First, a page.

Community Foundation Grants at Work

Waldo County Fund: 25 years and Growing

Basic needs, social justice, land conservation, arts, culture, and education: The Waldo County Fund has supported nonprofits working in these and other fields for a quarter century. The fund, established at the community foundation in 1990, has awarded 268 grants that total more than $550,000 to 165 organizations across the region.

This year, the volunteer committee that oversees the Waldo County Fund is working to build its resources through a special 25th anniversary campaign. Part of that effort includes meeting a generous challenge grant from the Unity Foundation: all 2015 contributions to the fund will be matched 1:1, up to $25,000.

The Waldo County Committee recently made nine grants that totaled $44,149, plus four grants that totaled $11,694 from MaineCF donor-advised funds. Grantees include: the Belfast Museum, Sheepscot Wellspring Land Alliance, Water Street Learning Center, Friends of Midcoast Maine, Unity Barn Raisers, and Our Town Belfast.

Addressing Challenges: Maine Policy Scholars 2015

Nutrition education in public schools, assessing unmet need for opioid addiction treatment in Maine, obstacles facing dairy farmers these are some of the issues Maine Policy Scholars explored this year in policy memos directed to state leadership.

Established by Peter Cox (1937-2004), co-founder of Maine Times, the Maine Policy Scholars program engages University of Maine students in the public policy process.

The scholars presented their research, and suggestions for addressing these issues during a graduation ceremony this month at the University of Maine in Orono. They outlined their policy recommendations to a panel that included Dovey Balsam, 2013 alumnus, Maine Policy Scholars Program; Seth Goodall, regional director, Small Business Administration; James Page, chancellor, University of Maine; and Tony Cox, business owner and son of program founder Peter Cox.

The Class of 2015 includes Victoria Boone, University of Maine, Machias; Alexandra Courtney, University of Maine, Orono; Kasandra Foster, University of Maine, Presque Isle; Travis Powers, University of Maine, Fort Kent; Andrew Radford, University of Maine, Augusta; and Charles Young, University of Maine, Farmington.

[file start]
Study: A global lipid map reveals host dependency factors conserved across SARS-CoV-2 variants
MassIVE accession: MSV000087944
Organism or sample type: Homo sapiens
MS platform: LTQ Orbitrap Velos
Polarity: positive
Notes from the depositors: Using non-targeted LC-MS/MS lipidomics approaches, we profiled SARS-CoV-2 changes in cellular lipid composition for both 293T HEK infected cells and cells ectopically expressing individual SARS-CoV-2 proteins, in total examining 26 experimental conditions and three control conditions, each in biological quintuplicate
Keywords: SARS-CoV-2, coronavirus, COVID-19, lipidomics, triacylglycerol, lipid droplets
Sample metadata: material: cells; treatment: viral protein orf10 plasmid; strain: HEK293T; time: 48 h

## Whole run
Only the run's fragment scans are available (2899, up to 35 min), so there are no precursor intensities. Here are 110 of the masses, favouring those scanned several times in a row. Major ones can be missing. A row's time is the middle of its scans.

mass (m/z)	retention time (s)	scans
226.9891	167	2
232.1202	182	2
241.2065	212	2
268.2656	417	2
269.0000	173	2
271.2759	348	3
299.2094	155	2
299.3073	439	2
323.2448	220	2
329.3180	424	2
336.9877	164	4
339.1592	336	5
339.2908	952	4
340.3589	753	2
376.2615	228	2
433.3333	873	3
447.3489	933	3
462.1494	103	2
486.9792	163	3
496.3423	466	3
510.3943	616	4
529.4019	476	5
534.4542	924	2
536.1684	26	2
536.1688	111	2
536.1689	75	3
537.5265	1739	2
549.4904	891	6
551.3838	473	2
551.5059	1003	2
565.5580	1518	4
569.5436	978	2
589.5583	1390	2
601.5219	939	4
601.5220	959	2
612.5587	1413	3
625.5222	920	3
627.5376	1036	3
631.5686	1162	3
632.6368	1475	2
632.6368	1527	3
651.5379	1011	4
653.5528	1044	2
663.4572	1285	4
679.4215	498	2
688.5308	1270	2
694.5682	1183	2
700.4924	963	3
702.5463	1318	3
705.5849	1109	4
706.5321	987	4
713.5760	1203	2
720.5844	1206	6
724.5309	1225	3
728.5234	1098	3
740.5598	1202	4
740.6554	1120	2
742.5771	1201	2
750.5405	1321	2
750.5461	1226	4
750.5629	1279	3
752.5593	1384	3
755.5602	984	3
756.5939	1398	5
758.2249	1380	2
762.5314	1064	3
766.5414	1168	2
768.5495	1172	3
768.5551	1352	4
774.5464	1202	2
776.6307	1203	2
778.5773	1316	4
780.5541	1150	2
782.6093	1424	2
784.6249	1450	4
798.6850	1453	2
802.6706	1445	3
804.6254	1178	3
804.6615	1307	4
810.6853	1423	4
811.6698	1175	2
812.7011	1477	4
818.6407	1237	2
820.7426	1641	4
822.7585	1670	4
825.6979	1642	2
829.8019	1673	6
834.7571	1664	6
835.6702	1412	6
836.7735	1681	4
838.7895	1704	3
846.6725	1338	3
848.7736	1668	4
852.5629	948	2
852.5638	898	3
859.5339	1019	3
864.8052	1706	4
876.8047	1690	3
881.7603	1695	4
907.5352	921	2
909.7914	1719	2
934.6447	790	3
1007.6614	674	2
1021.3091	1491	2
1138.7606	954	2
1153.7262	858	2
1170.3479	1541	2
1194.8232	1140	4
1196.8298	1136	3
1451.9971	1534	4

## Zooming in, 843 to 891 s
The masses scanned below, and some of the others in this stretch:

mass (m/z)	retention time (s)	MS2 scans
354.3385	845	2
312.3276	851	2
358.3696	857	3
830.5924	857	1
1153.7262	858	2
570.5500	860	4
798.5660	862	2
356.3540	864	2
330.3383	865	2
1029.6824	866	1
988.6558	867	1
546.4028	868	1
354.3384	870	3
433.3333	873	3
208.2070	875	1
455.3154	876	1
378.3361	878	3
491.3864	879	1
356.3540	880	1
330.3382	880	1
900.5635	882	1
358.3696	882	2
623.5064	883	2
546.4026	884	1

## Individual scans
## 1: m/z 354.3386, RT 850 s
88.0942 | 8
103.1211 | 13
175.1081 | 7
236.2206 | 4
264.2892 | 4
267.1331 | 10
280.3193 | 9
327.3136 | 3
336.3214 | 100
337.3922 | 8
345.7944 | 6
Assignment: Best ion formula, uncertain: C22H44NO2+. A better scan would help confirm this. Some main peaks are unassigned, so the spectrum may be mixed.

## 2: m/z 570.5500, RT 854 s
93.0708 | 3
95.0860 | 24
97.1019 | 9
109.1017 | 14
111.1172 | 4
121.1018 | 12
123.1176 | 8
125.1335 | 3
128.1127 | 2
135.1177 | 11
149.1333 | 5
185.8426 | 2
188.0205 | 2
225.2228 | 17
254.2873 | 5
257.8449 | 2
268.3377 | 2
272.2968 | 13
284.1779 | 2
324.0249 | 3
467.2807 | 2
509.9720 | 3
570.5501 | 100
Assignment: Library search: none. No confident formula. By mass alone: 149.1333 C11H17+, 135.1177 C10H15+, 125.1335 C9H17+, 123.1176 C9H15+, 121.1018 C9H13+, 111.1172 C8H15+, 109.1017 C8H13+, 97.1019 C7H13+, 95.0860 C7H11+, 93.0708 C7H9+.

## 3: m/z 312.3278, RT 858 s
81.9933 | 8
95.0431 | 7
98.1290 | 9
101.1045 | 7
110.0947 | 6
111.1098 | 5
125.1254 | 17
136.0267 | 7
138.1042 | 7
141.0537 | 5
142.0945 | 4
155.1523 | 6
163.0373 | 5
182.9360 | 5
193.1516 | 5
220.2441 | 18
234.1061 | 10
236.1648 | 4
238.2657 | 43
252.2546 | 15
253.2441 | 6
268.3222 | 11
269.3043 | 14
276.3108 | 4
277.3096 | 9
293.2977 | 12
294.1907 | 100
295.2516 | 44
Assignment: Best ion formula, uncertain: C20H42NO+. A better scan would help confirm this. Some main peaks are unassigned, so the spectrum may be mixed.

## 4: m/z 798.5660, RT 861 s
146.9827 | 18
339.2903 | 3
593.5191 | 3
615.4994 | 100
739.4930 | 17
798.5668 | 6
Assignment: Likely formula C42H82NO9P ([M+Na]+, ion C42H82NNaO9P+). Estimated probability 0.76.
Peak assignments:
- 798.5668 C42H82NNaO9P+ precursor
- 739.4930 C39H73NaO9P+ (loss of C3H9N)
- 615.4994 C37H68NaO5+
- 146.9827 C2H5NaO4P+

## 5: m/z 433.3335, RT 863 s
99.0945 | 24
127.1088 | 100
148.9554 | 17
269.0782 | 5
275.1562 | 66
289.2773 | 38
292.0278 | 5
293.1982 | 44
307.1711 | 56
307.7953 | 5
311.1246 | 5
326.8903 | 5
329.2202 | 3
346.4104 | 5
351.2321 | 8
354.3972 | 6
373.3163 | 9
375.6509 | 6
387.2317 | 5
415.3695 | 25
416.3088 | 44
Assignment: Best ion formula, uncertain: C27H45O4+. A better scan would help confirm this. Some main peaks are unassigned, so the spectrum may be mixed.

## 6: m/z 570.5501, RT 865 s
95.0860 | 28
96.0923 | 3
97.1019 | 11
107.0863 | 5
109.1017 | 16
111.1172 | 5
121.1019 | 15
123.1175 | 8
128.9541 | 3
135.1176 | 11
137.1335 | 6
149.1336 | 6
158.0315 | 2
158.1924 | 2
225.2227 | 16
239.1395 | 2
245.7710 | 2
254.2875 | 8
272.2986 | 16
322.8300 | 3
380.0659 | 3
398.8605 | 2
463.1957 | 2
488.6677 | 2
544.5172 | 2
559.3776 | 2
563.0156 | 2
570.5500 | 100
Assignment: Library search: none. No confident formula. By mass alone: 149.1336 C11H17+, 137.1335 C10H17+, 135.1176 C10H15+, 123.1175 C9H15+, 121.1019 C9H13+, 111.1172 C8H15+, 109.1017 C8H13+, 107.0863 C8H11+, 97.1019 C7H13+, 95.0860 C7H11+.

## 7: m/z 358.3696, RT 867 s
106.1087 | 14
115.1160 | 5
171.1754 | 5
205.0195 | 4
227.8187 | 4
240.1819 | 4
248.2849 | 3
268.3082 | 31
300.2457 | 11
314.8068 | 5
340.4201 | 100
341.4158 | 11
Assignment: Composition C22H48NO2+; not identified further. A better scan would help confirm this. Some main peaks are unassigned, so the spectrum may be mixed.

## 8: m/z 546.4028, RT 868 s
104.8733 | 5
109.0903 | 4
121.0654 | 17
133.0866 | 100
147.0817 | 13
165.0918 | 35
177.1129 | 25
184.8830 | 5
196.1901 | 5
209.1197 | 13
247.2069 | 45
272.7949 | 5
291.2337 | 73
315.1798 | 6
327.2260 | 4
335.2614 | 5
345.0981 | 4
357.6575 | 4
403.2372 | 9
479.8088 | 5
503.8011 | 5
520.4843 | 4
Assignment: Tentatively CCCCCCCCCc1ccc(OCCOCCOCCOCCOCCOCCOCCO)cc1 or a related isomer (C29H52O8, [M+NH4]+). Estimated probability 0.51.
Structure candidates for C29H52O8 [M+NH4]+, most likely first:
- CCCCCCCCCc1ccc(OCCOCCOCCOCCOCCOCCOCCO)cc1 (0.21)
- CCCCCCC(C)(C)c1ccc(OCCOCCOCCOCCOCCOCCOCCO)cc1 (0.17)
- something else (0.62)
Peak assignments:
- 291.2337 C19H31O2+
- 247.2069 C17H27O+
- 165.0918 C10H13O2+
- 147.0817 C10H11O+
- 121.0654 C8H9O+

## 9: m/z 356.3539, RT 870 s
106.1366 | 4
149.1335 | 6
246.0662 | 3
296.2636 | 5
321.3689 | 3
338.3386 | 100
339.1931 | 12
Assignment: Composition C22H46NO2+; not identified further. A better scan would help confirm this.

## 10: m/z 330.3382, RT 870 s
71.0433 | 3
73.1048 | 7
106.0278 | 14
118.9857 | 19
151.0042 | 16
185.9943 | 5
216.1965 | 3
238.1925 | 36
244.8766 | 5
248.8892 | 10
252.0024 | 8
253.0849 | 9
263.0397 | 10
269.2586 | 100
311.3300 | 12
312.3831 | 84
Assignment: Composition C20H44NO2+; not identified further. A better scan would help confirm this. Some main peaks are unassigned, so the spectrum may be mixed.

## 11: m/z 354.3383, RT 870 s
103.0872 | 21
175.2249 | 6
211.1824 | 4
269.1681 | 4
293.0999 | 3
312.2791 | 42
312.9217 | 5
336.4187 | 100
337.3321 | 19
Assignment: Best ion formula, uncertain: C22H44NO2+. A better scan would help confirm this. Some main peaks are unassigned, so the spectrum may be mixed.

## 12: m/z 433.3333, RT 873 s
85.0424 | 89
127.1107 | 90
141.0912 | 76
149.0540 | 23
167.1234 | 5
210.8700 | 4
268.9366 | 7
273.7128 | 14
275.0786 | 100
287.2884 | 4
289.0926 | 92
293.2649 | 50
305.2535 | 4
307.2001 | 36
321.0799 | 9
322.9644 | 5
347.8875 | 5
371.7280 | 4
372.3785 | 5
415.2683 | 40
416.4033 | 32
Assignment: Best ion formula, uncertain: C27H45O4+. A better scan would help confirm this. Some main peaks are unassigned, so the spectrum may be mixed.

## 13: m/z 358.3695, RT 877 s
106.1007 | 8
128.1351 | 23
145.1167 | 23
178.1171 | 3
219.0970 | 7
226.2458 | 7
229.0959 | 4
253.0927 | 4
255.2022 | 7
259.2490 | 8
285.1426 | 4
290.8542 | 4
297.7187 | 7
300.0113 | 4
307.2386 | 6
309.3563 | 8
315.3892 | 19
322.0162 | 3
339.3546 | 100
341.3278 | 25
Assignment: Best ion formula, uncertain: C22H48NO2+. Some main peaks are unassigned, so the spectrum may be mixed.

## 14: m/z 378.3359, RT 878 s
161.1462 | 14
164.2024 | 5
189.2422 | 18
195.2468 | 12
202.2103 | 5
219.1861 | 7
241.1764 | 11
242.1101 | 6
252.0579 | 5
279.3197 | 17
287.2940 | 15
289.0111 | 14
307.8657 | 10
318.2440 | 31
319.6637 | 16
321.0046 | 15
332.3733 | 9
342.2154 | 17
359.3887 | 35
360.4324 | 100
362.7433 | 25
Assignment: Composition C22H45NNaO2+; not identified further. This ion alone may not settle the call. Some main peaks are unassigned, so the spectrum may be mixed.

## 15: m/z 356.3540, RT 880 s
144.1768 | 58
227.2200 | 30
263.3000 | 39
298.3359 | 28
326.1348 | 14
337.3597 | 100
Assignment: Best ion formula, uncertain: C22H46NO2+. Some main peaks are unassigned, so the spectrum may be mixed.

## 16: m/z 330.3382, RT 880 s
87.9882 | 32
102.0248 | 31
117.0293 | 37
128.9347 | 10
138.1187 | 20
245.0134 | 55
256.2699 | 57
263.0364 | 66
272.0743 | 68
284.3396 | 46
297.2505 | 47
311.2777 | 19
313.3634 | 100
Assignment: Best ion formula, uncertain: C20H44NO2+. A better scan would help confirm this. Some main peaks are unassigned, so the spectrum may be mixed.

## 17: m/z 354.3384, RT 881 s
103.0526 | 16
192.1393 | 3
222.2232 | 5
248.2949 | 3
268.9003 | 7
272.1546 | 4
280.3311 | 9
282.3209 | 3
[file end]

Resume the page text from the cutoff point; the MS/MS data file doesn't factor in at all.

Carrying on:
Here, Victoria Boone offers suggestions for improving entrepreneurial outcomes in Washington County.

Photo James Daigle

Wanted: Innovative Teachers

From greenhouses to guitars, Dave and Sandy Perloff understand what motivates Maine students to learn: inspiring, innovative teachers, and hands-on involvement.

For the past 15 years the Perloffs have shared over $1 million in grants with more than 500 K-12 teachers in Maine. Their FastTrack Grant Program, which is now accepting applications, has funded STEM, arts, reading, ecology, and physical education programs. 

Recipients of their STEM4ME grants often work in small teams to create real-world solutions, lessons that become even more critical as the state’s need for STEM workers continues to grow. A recent report from Maine’s Department of Labor estimates the number of science- and technology-related jobs is expected to rise 6.5 percent from 2012 to 2022 – nearly three times the rate for all occupations. The state is now considering a plan to offer interest-free loans to students who study science or technology.

The couple also see the fun in learning: They visit every Maine project twice a year to watch their grants in action. Their eyes light up as they describe students working to restore Maine’s bluebird population, creating a greenhouse, or even building their own guitars. 

Projects they fund “should be something a teacher always wanted to do,” says Sandy. And – one teacher at a time – the Perloffs empower educators to help that happen.

Photo: Noble High School senior Mike Lavigne shows Sandy and Dave Perloff some guitars in different stages of completion. The Perloffs provided grants to fund the class at the North Berwick school and hundreds of other Maine projects. Photo by John Patriquin, courtesy Portland Press Herald

Grants to Green Maine

Launched last year, the Maine Community Foundation’s Grants to Green program is actively helping nonprofits across the state improve energy conservation. In addition to providing matching assessment grants for energy audits, the program awards matching implementation grants for energy efficiency renovations to historic downtown buildings.

Grants to Green awarded its first two implementation grants to the Island Institute and Unity College. These grants will help the organizations spend less on energy costs and free up revenue for programming.

A new report from the Maine Development Foundation, Energy in Maine, underscores how continuing improvements in efficiency and further diversification can give Maine people and businesses more options and greater flexibility to adjust to changing energy markets. The report is available online at

For eligibility information and the grant application schedule for Grants to Green, visit the Maine Development Foundation’s website. The next deadline for assessment grants is June 12; the deadline for implementation grants is September 11.

Photo: The Island Institute in Rockland

Adding Up the Impact

Did you know that one in seven Maine workers is employed by a nonprofit? According to the Maine Association of Nonprofits’ new report Maine Nonprofits at Work: Adding Up the Impact, more than 84,000 Mainers work in health centers, parks, theaters, social justice organizations, museums, and other community resources developed and supported by Maine’s nonprofit sector.